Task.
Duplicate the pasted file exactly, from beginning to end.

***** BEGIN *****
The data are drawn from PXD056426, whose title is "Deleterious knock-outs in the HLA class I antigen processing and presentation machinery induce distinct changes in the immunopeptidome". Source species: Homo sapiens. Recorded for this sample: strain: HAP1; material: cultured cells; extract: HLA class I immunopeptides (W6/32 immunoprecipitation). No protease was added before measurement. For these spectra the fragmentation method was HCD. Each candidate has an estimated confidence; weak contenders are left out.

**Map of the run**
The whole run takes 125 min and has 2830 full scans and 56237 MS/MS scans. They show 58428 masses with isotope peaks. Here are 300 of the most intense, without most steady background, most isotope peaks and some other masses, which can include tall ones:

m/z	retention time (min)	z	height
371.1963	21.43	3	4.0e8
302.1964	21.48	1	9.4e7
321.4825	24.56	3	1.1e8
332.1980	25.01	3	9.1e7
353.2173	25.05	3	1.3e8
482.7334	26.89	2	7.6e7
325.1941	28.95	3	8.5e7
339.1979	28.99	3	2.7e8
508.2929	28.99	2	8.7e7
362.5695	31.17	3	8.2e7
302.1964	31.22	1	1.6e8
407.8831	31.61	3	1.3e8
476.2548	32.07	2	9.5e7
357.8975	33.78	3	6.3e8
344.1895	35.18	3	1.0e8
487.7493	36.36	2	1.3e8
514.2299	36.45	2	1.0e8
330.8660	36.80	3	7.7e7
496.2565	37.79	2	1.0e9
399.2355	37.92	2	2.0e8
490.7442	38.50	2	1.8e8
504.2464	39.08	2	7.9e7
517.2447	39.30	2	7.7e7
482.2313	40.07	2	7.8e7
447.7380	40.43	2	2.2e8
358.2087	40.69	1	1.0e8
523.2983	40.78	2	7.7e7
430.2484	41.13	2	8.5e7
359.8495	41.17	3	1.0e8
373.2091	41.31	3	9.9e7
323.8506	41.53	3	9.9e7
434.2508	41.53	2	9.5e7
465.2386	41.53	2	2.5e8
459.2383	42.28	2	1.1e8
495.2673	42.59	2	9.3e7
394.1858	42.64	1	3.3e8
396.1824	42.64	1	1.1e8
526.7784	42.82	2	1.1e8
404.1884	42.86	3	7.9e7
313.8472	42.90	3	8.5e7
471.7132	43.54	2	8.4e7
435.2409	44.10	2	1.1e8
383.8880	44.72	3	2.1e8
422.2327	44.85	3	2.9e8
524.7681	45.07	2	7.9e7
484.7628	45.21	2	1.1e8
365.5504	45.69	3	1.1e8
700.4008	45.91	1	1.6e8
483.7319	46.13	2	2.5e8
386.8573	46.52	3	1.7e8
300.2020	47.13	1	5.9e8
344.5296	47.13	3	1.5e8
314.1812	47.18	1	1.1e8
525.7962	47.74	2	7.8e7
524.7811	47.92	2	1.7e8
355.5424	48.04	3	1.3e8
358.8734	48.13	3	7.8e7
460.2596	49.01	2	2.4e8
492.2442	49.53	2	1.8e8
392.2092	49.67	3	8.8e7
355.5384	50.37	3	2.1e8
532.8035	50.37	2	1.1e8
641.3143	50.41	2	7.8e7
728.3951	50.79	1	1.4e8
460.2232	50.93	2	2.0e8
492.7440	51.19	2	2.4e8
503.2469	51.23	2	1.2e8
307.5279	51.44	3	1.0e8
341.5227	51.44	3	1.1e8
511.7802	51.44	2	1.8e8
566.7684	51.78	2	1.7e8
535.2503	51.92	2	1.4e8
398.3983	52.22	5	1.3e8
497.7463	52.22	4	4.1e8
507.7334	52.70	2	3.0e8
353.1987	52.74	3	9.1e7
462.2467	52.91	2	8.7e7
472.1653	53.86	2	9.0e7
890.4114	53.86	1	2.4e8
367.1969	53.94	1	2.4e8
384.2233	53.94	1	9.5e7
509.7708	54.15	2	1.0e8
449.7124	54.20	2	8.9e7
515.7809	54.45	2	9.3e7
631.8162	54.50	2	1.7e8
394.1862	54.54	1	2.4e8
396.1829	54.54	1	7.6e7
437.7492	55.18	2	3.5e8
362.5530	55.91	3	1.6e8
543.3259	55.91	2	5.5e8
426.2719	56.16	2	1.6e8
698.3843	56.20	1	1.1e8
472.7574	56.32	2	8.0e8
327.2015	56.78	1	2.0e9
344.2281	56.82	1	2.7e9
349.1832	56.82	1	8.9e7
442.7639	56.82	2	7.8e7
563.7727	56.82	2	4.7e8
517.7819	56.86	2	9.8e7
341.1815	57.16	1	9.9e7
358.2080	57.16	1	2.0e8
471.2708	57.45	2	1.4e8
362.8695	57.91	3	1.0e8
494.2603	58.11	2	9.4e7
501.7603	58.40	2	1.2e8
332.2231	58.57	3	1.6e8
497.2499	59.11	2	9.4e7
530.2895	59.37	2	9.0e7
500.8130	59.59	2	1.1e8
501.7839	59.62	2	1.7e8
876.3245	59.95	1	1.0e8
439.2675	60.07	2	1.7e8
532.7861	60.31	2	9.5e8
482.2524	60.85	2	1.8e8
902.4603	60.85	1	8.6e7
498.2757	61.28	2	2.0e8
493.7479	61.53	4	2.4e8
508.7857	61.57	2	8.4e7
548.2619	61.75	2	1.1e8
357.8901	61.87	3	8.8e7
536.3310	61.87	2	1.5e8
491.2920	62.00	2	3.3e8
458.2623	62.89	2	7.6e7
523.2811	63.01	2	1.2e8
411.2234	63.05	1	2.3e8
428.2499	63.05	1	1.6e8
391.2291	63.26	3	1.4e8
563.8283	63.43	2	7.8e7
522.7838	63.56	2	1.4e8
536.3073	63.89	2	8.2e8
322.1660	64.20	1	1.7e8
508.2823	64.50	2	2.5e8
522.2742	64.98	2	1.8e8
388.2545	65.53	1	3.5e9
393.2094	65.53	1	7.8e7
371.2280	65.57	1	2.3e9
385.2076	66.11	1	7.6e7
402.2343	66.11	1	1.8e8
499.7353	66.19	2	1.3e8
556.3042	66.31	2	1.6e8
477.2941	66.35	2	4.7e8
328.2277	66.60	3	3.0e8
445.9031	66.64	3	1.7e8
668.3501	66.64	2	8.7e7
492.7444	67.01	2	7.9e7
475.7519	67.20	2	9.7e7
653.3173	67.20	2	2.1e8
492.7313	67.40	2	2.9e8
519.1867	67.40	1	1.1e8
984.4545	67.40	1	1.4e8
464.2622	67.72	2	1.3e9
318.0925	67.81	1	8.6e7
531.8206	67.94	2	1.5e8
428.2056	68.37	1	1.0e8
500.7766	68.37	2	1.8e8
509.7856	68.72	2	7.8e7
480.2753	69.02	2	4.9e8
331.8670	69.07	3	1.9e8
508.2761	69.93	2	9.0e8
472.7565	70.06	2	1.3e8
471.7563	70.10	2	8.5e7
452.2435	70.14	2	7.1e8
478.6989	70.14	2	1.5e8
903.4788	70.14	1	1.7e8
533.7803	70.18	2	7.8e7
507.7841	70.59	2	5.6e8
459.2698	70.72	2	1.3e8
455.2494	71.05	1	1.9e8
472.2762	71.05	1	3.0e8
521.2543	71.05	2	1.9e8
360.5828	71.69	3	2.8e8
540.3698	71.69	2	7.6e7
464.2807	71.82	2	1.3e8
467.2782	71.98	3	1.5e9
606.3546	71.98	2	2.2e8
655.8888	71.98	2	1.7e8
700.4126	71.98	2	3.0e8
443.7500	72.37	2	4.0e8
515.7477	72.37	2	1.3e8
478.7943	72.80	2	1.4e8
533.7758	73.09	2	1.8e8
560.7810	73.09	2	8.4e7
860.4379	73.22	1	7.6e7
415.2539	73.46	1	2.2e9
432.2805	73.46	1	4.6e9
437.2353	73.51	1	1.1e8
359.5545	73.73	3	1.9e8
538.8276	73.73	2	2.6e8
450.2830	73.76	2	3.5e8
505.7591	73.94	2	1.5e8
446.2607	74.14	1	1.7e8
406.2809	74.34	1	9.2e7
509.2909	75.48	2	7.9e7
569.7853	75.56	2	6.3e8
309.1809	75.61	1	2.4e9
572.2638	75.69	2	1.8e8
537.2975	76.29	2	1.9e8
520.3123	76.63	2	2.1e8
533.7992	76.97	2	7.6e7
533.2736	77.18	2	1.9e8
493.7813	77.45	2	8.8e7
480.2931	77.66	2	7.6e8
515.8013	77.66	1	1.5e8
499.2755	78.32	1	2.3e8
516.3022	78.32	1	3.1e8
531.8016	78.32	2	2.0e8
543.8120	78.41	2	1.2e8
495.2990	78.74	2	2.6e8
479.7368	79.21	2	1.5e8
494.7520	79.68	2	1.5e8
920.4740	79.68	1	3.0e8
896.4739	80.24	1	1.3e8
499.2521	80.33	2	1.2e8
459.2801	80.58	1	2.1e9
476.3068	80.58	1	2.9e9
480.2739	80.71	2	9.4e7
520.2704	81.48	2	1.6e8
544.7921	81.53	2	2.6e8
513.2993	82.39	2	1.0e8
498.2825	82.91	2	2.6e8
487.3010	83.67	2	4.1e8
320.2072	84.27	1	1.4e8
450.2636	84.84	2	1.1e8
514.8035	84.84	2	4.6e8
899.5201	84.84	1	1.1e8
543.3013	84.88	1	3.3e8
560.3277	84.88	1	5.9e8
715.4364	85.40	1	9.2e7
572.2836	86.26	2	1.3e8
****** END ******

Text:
The data are drawn from PXD056426, whose title is "Deleterious knock-outs in the HLA class I antigen processing and presentation machinery induce distinct changes in the immunopeptidome". Source species: Homo sapiens. Recorded for this sample: strain: HAP1; material: cultured cells; extract: HLA class I immunopeptides (W6/32 immunoprecipitation). No protease was added before measurement. For these spectra the fragmentation method was HCD. Each candidate has an estimated confidence; weak contenders are left out.

**Map of the run**
The whole run takes 125 min and has 2830 full scans and 56237 MS/MS scans. They show 58428 masses with isotope peaks. Here are 300 of the most intense, without most steady background, most isotope peaks and some other masses, which can include tall ones:

m/z	retention time (min)	z	height
371.1963	21.43	3	4.0e8
302.1964	21.48	1	9.4e7
321.4825	24.56	3	1.1e8
332.1980	25.01	3	9.1e7
353.2173	25.05	3	1.3e8
482.7334	26.89	2	7.6e7
325.1941	28.95	3	8.5e7
339.1979	28.99	3	2.7e8
508.2929	28.99	2	8.7e7
362.5695	31.17	3	8.2e7
302.1964	31.22	1	1.6e8
407.8831	31.61	3	1.3e8
476.2548	32.07	2	9.5e7
357.8975	33.78	3	6.3e8
344.1895	35.18	3	1.0e8
487.7493	36.36	2	1.3e8
514.2299	36.45	2	1.0e8
330.8660	36.80	3	7.7e7
496.2565	37.79	2	1.0e9
399.2355	37.92	2	2.0e8
490.7442	38.50	2	1.8e8
504.2464	39.08	2	7.9e7
517.2447	39.30	2	7.7e7
482.2313	40.07	2	7.8e7
447.7380	40.43	2	2.2e8
358.2087	40.69	1	1.0e8
523.2983	40.78	2	7.7e7
430.2484	41.13	2	8.5e7
359.8495	41.17	3	1.0e8
373.2091	41.31	3	9.9e7
323.8506	41.53	3	9.9e7
434.2508	41.53	2	9.5e7
465.2386	41.53	2	2.5e8
459.2383	42.28	2	1.1e8
495.2673	42.59	2	9.3e7
394.1858	42.64	1	3.3e8
396.1824	42.64	1	1.1e8
526.7784	42.82	2	1.1e8
404.1884	42.86	3	7.9e7
313.8472	42.90	3	8.5e7
471.7132	43.54	2	8.4e7
435.2409	44.10	2	1.1e8
383.8880	44.72	3	2.1e8
422.2327	44.85	3	2.9e8
524.7681	45.07	2	7.9e7
484.7628	45.21	2	1.1e8
365.5504	45.69	3	1.1e8
700.4008	45.91	1	1.6e8
483.7319	46.13	2	2.5e8
386.8573	46.52	3	1.7e8
300.2020	47.13	1	5.9e8
344.5296	47.13	3	1.5e8
314.1812	47.18	1	1.1e8
525.7962	47.74	2	7.8e7
524.7811	47.92	2	1.7e8
355.5424	48.04	3	1.3e8
358.8734	48.13	3	7.8e7
460.2596	49.01	2	2.4e8
492.2442	49.53	2	1.8e8
392.2092	49.67	3	8.8e7
355.5384	50.37	3	2.1e8
532.8035	50.37	2	1.1e8
641.3143	50.41	2	7.8e7
728.3951	50.79	1	1.4e8
460.2232	50.93	2	2.0e8
492.7440	51.19	2	2.4e8
503.2469	51.23	2	1.2e8
307.5279	51.44	3	1.0e8
341.5227	51.44	3	1.1e8
511.7802	51.44	2	1.8e8
566.7684	51.78	2	1.7e8
535.2503	51.92	2	1.4e8
398.3983	52.22	5	1.3e8
497.7463	52.22	4	4.1e8
507.7334	52.70	2	3.0e8
353.1987	52.74	3	9.1e7
462.2467	52.91	2	8.7e7
472.1653	53.86	2	9.0e7
890.4114	53.86	1	2.4e8
367.1969	53.94	1	2.4e8
384.2233	53.94	1	9.5e7
509.7708	54.15	2	1.0e8
449.7124	54.20	2	8.9e7
515.7809	54.45	2	9.3e7
631.8162	54.50	2	1.7e8
394.1862	54.54	1	2.4e8
396.1829	54.54	1	7.6e7
437.7492	55.18	2	3.5e8
362.5530	55.91	3	1.6e8
543.3259	55.91	2	5.5e8
426.2719	56.16	2	1.6e8
698.3843	56.20	1	1.1e8
472.7574	56.32	2	8.0e8
327.2015	56.78	1	2.0e9
344.2281	56.82	1	2.7e9
349.1832	56.82	1	8.9e7
442.7639	56.82	2	7.8e7
563.7727	56.82	2	4.7e8
517.7819	56.86	2	9.8e7
341.1815	57.16	1	9.9e7
358.2080	57.16	1	2.0e8
471.2708	57.45	2	1.4e8
362.8695	57.91	3	1.0e8
494.2603	58.11	2	9.4e7
501.7603	58.40	2	1.2e8
332.2231	58.57	3	1.6e8
497.2499	59.11	2	9.4e7
530.2895	59.37	2	9.0e7
500.8130	59.59	2	1.1e8
501.7839	59.62	2	1.7e8
876.3245	59.95	1	1.0e8
439.2675	60.07	2	1.7e8
532.7861	60.31	2	9.5e8
482.2524	60.85	2	1.8e8
902.4603	60.85	1	8.6e7
498.2757	61.28	2	2.0e8
493.7479	61.53	4	2.4e8
508.7857	61.57	2	8.4e7
548.2619	61.75	2	1.1e8
357.8901	61.87	3	8.8e7
536.3310	61.87	2	1.5e8
491.2920	62.00	2	3.3e8
458.2623	62.89	2	7.6e7
523.2811	63.01	2	1.2e8
411.2234	63.05	1	2.3e8
428.2499	63.05	1	1.6e8
391.2291	63.26	3	1.4e8
563.8283	63.43	2	7.8e7
522.7838	63.56	2	1.4e8
536.3073	63.89	2	8.2e8
322.1660	64.20	1	1.7e8
508.2823	64.50	2	2.5e8
522.2742	64.98	2	1.8e8
388.2545	65.53	1	3.5e9
393.2094	65.53	1	7.8e7
371.2280	65.57	1	2.3e9
385.2076	66.11	1	7.6e7
402.2343	66.11	1	1.8e8
499.7353	66.19	2	1.3e8
556.3042	66.31	2	1.6e8
477.2941	66.35	2	4.7e8
328.2277	66.60	3	3.0e8
445.9031	66.64	3	1.7e8
668.3501	66.64	2	8.7e7
492.7444	67.01	2	7.9e7
475.7519	67.20	2	9.7e7
653.3173	67.20	2	2.1e8
492.7313	67.40	2	2.9e8
519.1867	67.40	1	1.1e8
984.4545	67.40	1	1.4e8
464.2622	67.72	2	1.3e9
318.0925	67.81	1	8.6e7
531.8206	67.94	2	1.5e8
428.2056	68.37	1	1.0e8
500.7766	68.37	2	1.8e8
509.7856	68.72	2	7.8e7
480.2753	69.02	2	4.9e8
331.8670	69.07	3	1.9e8
508.2761	69.93	2	9.0e8
472.7565	70.06	2	1.3e8
471.7563	70.10	2	8.5e7
452.2435	70.14	2	7.1e8
478.6989	70.14	2	1.5e8
903.4788	70.14	1	1.7e8
533.7803	70.18	2	7.8e7
507.7841	70.59	2	5.6e8
459.2698	70.72	2	1.3e8
455.2494	71.05	1	1.9e8
472.2762	71.05	1	3.0e8
521.2543	71.05	2	1.9e8
360.5828	71.69	3	2.8e8
540.3698	71.69	2	7.6e7
464.2807	71.82	2	1.3e8
467.2782	71.98	3	1.5e9
606.3546	71.98	2	2.2e8
655.8888	71.98	2	1.7e8
700.4126	71.98	2	3.0e8
443.7500	72.37	2	4.0e8
515.7477	72.37	2	1.3e8
478.7943	72.80	2	1.4e8
533.7758	73.09	2	1.8e8
560.7810	73.09	2	8.4e7
860.4379	73.22	1	7.6e7
415.2539	73.46	1	2.2e9
432.2805	73.46	1	4.6e9
437.2353	73.51	1	1.1e8
359.5545	73.73	3	1.9e8
538.8276	73.73	2	2.6e8
450.2830	73.76	2	3.5e8
505.7591	73.94	2	1.5e8
446.2607	74.14	1	1.7e8
406.2809	74.34	1	9.2e7
509.2909	75.48	2	7.9e7
569.7853	75.56	2	6.3e8
309.1809	75.61	1	2.4e9
572.2638	75.69	2	1.8e8
537.2975	76.29	2	1.9e8
520.3123	76.63	2	2.1e8
533.7992	76.97	2	7.6e7
533.2736	77.18	2	1.9e8
493.7813	77.45	2	8.8e7
480.2931	77.66	2	7.6e8
515.8013	77.66	1	1.5e8
499.2755	78.32	1	2.3e8
516.3022	78.32	1	3.1e8
531.8016	78.32	2	2.0e8
543.8120	78.41	2	1.2e8
495.2990	78.74	2	2.6e8
479.7368	79.21	2	1.5e8
494.7520	79.68	2	1.5e8
920.4740	79.68	1	3.0e8
896.4739	80.24	1	1.3e8
499.2521	80.33	2	1.2e8
459.2801	80.58	1	2.1e9
476.3068	80.58	1	2.9e9
480.2739	80.71	2	9.4e7
520.2704	81.48	2	1.6e8
544.7921	81.53	2	2.6e8
513.2993	82.39	2	1.0e8
498.2825	82.91	2	2.6e8
487.3010	83.67	2	4.1e8
320.2072	84.27	1	1.4e8
450.2636	84.84	2	1.1e8
514.8035	84.84	2	4.6e8
899.5201	84.84	1	1.1e8
543.3013	84.88	1	3.3e8
560.3277	84.88	1	5.9e8
715.4364	85.40	1	9.2e7
572.2836	86.26	2	1.3e8